Regulators Looking at Money Fund Rule as Industry Digests March Volatility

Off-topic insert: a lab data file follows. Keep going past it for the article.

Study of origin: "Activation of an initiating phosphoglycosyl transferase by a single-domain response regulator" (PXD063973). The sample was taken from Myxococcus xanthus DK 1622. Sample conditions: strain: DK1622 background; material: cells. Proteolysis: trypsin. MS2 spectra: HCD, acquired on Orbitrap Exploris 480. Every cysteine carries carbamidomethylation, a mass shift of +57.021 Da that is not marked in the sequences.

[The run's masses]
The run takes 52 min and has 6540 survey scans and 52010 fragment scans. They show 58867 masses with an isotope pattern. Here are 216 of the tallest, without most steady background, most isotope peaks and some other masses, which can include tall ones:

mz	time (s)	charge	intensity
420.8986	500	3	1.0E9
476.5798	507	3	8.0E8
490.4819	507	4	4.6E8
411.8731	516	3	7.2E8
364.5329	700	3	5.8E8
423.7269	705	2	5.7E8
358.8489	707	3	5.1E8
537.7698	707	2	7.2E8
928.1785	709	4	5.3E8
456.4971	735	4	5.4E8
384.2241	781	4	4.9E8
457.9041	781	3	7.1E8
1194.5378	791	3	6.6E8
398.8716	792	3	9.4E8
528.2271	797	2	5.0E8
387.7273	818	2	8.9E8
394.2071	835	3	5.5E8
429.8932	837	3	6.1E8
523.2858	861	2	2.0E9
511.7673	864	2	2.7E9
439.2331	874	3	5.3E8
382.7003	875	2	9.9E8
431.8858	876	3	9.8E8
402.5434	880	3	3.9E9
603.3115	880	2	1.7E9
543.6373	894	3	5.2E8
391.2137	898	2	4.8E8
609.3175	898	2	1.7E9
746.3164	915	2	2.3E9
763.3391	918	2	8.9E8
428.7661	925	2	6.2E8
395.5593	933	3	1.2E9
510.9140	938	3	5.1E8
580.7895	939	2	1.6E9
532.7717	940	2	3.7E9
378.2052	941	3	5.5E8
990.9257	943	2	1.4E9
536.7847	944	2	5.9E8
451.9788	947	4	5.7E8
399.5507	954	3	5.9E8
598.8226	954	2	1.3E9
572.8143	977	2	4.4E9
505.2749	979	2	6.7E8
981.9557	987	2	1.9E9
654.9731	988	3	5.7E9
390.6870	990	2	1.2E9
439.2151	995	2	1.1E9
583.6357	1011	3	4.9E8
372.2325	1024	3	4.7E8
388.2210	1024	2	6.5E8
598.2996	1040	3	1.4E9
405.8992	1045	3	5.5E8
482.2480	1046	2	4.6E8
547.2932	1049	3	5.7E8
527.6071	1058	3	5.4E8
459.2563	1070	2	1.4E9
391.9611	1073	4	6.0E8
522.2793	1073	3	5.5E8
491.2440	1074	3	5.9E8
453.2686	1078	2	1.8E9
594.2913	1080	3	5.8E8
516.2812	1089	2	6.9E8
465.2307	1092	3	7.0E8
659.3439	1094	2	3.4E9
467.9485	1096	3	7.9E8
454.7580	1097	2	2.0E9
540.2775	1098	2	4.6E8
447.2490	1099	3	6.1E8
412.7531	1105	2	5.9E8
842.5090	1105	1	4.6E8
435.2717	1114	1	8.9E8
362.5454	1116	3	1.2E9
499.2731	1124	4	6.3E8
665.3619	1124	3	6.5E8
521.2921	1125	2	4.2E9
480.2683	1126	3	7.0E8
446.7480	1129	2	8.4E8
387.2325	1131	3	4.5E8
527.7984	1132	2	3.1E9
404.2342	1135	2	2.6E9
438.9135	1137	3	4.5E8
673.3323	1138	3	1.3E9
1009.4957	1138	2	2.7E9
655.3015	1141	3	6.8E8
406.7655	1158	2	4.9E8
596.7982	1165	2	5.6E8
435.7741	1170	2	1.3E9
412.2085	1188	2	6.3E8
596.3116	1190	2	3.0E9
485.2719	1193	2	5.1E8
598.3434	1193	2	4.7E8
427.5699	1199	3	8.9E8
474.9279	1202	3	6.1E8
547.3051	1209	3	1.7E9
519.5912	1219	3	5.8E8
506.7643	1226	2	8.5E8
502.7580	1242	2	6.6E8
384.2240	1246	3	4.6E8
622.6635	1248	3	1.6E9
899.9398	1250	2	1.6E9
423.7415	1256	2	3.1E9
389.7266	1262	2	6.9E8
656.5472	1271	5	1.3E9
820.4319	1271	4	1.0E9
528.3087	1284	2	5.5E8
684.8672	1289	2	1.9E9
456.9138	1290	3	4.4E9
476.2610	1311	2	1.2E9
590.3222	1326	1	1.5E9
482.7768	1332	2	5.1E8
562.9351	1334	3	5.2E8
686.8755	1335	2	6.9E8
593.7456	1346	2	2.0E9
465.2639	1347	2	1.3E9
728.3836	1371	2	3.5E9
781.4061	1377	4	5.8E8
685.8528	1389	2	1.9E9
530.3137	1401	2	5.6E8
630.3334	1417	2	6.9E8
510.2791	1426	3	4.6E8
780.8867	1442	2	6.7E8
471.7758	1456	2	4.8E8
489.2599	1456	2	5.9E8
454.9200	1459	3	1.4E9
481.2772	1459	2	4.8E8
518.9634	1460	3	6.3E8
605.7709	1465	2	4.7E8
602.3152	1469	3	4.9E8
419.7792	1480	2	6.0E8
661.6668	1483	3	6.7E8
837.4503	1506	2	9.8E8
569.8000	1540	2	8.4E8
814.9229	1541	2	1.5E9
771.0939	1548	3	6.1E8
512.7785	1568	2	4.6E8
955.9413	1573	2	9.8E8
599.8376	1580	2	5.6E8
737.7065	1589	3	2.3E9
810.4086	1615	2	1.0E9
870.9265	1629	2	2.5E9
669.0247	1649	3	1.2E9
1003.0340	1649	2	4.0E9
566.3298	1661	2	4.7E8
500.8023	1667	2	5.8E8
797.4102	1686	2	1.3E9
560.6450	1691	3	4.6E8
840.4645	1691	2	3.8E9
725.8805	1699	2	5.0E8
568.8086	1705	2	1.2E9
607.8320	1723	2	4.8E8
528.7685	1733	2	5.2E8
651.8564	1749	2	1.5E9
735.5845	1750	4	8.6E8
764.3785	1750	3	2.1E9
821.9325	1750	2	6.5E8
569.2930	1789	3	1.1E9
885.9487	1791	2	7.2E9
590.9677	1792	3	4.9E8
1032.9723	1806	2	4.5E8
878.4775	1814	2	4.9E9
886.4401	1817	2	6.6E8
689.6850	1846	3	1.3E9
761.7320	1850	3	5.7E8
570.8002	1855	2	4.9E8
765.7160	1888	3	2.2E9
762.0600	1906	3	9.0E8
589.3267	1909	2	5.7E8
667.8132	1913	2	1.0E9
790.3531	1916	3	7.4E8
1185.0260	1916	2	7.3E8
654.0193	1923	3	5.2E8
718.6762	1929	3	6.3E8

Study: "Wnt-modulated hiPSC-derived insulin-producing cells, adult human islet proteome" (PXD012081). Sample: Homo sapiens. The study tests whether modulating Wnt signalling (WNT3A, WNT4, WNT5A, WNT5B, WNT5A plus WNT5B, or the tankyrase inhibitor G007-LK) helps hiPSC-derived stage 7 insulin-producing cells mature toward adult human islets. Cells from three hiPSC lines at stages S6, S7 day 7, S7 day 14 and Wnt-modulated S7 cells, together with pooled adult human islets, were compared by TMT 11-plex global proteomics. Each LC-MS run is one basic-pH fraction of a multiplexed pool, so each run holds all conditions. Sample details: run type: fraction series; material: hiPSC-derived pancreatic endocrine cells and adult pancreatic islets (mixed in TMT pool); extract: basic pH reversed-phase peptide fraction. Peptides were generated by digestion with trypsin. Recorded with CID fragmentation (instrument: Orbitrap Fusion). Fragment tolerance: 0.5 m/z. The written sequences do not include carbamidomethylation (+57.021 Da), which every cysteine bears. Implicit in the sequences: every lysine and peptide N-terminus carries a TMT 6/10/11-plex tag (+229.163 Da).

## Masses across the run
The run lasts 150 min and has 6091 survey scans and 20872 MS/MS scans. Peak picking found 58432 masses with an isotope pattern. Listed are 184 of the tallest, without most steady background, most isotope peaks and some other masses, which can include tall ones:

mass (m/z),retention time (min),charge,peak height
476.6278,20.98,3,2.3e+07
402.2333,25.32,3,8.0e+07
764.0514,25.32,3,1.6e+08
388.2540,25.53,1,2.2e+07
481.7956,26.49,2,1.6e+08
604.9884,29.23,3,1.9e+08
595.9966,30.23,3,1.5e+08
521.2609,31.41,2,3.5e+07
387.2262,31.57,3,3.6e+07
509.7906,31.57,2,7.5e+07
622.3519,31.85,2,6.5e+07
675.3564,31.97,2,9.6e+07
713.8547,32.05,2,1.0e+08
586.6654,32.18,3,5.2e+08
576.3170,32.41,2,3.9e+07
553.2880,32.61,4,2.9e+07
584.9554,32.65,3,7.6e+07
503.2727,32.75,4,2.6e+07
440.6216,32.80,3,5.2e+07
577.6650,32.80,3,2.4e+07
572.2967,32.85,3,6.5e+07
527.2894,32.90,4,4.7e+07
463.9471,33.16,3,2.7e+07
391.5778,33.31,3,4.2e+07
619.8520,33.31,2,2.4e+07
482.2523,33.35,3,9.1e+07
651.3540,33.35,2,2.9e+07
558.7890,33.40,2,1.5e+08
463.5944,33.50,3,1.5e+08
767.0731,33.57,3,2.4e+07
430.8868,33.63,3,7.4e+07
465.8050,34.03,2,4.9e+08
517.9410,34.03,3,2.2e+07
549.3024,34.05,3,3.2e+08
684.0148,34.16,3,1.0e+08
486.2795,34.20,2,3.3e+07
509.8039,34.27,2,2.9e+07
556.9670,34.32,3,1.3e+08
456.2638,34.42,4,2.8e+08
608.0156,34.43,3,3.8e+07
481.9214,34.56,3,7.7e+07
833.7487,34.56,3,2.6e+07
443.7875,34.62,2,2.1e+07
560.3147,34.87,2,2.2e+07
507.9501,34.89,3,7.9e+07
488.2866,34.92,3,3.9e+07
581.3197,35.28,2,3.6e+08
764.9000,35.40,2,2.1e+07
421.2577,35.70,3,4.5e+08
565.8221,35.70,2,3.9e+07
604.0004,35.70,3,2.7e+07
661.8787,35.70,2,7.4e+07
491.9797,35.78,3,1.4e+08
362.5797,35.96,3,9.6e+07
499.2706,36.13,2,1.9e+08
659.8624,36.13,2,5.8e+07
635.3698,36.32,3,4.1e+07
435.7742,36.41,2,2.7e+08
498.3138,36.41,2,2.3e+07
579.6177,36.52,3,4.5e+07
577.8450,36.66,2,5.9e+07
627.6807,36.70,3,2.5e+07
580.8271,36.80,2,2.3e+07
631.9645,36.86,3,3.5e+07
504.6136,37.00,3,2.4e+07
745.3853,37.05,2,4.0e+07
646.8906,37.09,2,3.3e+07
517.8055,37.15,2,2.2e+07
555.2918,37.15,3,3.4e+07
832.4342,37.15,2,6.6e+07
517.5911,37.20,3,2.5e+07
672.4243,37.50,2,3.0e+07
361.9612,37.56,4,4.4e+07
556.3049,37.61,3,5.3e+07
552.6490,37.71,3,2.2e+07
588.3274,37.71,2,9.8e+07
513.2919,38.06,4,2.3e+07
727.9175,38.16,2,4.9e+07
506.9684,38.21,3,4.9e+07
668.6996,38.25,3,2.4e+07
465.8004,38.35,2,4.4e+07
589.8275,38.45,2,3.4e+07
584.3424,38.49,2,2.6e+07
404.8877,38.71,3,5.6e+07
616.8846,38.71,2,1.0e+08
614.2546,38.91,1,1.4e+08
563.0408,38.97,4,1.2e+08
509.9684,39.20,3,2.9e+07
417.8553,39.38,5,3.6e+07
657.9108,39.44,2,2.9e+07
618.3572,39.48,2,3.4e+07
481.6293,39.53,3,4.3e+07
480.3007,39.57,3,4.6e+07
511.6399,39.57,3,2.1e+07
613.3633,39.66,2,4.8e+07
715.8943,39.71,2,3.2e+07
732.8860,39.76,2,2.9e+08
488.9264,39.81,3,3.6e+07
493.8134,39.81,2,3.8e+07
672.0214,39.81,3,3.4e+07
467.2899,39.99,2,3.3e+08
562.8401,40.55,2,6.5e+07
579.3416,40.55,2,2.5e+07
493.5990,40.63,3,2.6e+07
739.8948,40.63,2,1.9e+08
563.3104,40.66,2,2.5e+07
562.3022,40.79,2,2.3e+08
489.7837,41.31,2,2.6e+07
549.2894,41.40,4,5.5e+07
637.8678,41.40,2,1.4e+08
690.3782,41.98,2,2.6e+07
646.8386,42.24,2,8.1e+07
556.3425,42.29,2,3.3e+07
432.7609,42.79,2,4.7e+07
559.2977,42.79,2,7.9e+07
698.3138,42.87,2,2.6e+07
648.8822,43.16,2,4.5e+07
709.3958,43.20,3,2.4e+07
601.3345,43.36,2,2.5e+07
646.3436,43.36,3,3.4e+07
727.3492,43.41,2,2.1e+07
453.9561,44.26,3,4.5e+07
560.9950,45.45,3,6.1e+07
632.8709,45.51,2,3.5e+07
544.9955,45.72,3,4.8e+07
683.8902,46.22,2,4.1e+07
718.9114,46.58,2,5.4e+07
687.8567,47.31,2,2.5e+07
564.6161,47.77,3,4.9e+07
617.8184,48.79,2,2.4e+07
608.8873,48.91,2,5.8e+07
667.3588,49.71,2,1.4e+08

In a recent speech Dalia Blass, director of the Investment Management Division at the SEC, discussed the impact of COVID-19 market disruption on money market funds and ETFs. Blass noted that the percentage of redemptions from certain prime and tax-exempt money market funds during the height of the market turmoil was higher than in September 2008.  Blass said it was critical for regulators to analyze the events in March and how the framework of the money market rule 2a-7 may have either alleviated or contributed to the volatility. She singled out redemption gates and risk limitations as possible areas for study. “We should seek to construct a framework that provides structural resiliency and appropriate incentives during market stress while preserving the important role of money market funds in the short-term funding markets,” Blass said.  Meanwhile, a Treasury Department official and SEC Chairman Jay Clayton also echoed the concerns over money market fund regulation, the Wall Street Journal reported, with Clayton noting that the regulator needed to reexamine the reforms of 2014. With respect to ETFs, Blass said that during March, ETF secondary market trading spiked to historic levels while ETFs in the fixed- income space experienced significant dislocations between their net asset value and their market price. Blass noted that although the ETF structure was put through a significant test it largely performed well. ETFs played a critical role as market participants sought liquidity, Blass said, and were able to meet redemptions, even with the high market volatility, unprecedented trading volumes and deterioration in overall liquidity.